Breathwork vs. Pranayama vs. Meditation: What’s the Difference?Dec 15, 2022
Breathwork, pranayama, and meditation are growing in popularity in modern times as one of the most potent ways to improve your mental and physical health. However, these terms are thrown around a lot these days without much awareness of what they truly signify.
So, what is the difference between breathwork, pranayama, and meditation? And how can we use these practices to systematically support our wellbeing? We will explore the answers to these questions in greater depth in this article today!
What is Breathwork?
Breathwork is any practice that involves becoming aware of or subtly changing the pattern of your breathing. Breathwork can look different depending on the teacher or school that you study from. But the term breathwork originates from the creation of Conscious, Connected Breathwork (CCB) which has its roots in rebirthing or holotropic breathing in the 1960s. These breathing practices focus on removing the pause between the inhalation and exhalation, creating a smooth and rhythmic breathing cycle to access altered states of consciousness.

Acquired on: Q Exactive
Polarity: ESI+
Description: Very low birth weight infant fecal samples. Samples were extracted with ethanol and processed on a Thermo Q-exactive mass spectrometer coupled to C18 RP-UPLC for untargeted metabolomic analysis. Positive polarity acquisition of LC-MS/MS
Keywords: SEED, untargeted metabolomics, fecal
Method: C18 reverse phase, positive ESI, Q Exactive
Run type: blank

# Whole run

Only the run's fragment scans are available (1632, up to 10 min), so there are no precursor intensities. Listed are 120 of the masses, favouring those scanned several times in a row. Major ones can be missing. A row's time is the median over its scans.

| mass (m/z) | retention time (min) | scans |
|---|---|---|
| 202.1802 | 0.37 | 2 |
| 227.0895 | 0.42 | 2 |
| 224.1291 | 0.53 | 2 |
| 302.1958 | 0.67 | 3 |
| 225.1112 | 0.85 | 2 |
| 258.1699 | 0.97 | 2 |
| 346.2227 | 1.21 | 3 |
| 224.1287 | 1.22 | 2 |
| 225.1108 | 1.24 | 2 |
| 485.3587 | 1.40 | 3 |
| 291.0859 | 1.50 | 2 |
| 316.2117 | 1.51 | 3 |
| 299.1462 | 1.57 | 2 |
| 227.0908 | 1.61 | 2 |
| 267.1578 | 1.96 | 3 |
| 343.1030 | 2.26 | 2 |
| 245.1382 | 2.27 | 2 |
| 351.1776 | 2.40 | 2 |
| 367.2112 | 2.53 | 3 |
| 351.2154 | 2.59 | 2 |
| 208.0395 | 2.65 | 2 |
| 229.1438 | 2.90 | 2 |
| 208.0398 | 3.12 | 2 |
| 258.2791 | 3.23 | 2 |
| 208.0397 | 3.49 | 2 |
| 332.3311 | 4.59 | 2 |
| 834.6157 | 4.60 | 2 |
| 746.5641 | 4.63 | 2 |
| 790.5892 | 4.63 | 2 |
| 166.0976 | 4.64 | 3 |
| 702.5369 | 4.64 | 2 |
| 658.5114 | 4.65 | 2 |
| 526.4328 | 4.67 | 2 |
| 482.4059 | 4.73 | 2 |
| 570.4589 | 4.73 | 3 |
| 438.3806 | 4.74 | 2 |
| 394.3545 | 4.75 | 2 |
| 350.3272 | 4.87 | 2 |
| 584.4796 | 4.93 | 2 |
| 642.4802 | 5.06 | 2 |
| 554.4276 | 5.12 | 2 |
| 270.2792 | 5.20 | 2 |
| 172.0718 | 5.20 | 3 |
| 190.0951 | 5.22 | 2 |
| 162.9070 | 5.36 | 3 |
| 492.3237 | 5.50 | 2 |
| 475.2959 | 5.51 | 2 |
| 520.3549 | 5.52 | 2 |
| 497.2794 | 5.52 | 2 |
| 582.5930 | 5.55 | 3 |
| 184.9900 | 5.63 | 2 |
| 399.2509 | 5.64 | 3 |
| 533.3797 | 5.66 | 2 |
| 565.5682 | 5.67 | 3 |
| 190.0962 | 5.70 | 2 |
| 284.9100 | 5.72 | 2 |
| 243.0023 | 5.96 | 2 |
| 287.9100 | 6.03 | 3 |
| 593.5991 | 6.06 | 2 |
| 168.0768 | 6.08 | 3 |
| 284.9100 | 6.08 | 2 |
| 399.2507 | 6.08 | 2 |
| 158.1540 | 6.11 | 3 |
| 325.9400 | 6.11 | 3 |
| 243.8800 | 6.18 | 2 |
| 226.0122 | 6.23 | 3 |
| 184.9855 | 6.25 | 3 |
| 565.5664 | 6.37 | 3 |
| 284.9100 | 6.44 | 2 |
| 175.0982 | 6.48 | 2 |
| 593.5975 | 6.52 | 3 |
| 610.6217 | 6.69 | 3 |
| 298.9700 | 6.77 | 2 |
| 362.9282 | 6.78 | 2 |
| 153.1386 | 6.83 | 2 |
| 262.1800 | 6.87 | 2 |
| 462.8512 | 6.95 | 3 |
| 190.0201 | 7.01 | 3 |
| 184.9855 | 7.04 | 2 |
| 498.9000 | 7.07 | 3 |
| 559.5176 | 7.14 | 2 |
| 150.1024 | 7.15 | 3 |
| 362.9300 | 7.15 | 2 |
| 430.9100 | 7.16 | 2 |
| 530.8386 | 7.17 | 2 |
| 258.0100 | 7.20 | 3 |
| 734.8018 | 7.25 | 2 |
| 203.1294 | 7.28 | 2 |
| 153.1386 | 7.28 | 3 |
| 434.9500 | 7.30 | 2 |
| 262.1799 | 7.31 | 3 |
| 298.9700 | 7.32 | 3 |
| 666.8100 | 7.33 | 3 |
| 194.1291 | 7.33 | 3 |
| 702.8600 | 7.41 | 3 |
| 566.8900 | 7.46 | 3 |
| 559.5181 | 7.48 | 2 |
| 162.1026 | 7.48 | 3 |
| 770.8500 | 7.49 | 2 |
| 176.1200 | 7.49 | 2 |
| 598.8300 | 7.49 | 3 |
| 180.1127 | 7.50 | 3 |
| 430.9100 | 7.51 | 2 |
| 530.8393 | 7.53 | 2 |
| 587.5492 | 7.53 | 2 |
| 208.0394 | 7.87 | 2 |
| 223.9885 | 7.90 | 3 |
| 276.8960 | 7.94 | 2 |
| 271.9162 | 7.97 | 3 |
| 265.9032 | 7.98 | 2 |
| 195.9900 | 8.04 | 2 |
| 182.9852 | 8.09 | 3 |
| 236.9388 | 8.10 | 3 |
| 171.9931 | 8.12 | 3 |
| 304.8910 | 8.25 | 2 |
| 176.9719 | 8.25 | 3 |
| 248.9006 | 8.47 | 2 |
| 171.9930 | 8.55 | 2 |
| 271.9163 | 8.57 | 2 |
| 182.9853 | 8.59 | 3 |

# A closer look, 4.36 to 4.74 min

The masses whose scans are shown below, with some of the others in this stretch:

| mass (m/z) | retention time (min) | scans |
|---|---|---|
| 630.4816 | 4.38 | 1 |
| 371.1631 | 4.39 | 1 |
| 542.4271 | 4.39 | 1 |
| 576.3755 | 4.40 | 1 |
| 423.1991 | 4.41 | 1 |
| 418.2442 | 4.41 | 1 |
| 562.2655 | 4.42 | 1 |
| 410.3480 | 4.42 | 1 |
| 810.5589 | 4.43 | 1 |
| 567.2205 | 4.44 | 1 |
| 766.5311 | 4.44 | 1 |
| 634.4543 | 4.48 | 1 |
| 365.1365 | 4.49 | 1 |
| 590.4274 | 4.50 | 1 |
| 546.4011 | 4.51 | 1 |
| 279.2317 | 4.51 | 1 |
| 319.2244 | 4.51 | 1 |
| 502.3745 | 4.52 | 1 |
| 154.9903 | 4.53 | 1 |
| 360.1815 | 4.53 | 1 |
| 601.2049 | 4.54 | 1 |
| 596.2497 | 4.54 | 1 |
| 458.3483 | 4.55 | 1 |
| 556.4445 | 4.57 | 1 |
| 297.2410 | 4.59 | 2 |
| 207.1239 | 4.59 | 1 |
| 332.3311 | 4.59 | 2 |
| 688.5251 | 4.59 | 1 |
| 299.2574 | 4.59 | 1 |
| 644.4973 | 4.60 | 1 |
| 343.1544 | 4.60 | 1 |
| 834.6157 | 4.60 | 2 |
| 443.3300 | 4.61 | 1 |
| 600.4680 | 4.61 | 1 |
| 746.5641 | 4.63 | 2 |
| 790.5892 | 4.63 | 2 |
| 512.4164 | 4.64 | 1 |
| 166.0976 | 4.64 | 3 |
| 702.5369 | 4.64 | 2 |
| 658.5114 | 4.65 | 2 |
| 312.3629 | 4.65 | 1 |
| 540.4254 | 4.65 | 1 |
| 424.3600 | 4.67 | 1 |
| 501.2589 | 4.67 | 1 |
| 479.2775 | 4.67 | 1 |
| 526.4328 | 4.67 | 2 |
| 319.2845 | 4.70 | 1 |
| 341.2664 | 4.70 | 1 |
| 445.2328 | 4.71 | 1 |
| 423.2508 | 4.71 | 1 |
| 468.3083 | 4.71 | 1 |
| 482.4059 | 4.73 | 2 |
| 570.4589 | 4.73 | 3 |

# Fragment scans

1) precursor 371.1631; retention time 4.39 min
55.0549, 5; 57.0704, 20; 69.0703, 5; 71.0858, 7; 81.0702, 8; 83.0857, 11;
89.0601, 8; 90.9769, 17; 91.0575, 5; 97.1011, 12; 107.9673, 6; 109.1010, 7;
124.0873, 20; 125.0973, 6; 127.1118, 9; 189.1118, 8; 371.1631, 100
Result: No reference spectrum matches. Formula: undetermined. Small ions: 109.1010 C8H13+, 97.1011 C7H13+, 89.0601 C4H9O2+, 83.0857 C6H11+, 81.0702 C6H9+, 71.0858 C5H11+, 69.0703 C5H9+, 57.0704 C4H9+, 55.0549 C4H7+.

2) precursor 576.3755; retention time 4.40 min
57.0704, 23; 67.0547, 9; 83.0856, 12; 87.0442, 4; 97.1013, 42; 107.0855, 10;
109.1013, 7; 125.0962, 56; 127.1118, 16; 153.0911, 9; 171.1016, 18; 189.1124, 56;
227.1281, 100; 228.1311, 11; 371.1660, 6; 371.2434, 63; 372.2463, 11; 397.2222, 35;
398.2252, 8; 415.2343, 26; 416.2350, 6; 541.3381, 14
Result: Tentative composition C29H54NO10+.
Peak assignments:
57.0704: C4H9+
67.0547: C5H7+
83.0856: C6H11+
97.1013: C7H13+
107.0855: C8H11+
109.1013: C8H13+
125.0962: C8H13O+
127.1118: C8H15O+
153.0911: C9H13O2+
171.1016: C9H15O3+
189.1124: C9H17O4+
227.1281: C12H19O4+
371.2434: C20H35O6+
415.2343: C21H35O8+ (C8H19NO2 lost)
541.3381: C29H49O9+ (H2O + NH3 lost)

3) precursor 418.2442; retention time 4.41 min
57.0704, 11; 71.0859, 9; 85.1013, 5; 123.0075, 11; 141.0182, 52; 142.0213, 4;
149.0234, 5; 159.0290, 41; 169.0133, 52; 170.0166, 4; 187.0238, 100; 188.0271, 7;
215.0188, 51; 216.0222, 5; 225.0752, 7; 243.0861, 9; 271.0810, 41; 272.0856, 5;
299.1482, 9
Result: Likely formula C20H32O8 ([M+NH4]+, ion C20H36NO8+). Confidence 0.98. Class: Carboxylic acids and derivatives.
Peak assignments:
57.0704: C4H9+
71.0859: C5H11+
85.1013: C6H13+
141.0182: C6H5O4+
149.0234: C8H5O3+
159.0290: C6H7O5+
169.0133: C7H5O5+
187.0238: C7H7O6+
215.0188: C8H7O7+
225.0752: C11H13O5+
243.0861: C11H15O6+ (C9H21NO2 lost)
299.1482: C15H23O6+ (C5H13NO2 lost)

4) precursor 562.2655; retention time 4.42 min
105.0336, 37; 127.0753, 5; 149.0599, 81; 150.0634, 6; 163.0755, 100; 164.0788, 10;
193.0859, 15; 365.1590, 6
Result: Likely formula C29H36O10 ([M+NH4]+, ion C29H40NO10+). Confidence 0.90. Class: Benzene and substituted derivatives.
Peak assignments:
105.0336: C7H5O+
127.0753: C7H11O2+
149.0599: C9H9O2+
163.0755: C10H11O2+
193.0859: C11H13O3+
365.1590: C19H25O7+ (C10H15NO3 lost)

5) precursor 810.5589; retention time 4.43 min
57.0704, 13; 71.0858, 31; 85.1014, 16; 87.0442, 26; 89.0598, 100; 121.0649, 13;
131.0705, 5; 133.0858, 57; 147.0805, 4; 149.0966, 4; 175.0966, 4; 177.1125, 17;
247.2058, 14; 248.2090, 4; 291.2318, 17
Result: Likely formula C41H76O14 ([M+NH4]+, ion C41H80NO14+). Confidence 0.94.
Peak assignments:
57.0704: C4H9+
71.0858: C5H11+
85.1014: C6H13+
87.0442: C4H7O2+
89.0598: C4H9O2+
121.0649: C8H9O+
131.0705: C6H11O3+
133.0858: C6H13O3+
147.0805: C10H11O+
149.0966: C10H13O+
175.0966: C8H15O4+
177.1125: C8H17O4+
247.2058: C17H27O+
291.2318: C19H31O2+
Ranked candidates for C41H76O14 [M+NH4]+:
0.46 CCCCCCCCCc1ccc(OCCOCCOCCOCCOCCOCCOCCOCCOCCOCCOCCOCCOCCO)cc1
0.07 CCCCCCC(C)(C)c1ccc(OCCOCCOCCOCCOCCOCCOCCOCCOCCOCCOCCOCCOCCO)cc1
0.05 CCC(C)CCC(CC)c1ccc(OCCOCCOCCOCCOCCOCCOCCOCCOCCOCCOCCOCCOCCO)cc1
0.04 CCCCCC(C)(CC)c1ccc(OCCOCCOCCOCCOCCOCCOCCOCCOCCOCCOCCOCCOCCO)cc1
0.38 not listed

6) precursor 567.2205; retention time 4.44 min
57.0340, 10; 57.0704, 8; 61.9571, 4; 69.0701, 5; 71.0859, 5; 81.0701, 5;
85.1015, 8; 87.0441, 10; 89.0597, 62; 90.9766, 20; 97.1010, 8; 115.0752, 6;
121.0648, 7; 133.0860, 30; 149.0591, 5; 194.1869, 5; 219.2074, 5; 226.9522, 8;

What is Pranayama?
Like breathwork, pranayama is also focused on transforming and changing the pattern of the breath. But on a deeper level, pranayama is aimed at influencing the flow of prana or the life force energy in the body. Where the breath flows, the prana flows, and where the prana flows, so does the mind. The ultimate goal of pranayama practice is to shift the flow of prana and prepare the mind for deeper states of awareness during meditation practice.
There are many different pranayama techniques, but during pranayama, the main focus is often on extending the pause between the inhalation and exhalation rather than removing it like in breathwork. Pranayama practices can also involve other techniques, such as manipulating the nostrils in alternate nostril breathing, using the tongue as a tube to breathe through in the cooling sheetali pranayama, or humming on the exhalation in the soothing bee breath or bhramari pranayama.
What is Meditation?
Meditation is the practice of focusing the mind on a singular point to cleanse your awareness and awaken into a higher state of consciousness. Unlike breathwork and pranayama, meditation does not involve changing anything about the pattern of the breath. Instead, meditation involves observing the breath exactly as it is, with a nonjudgmental state of awareness.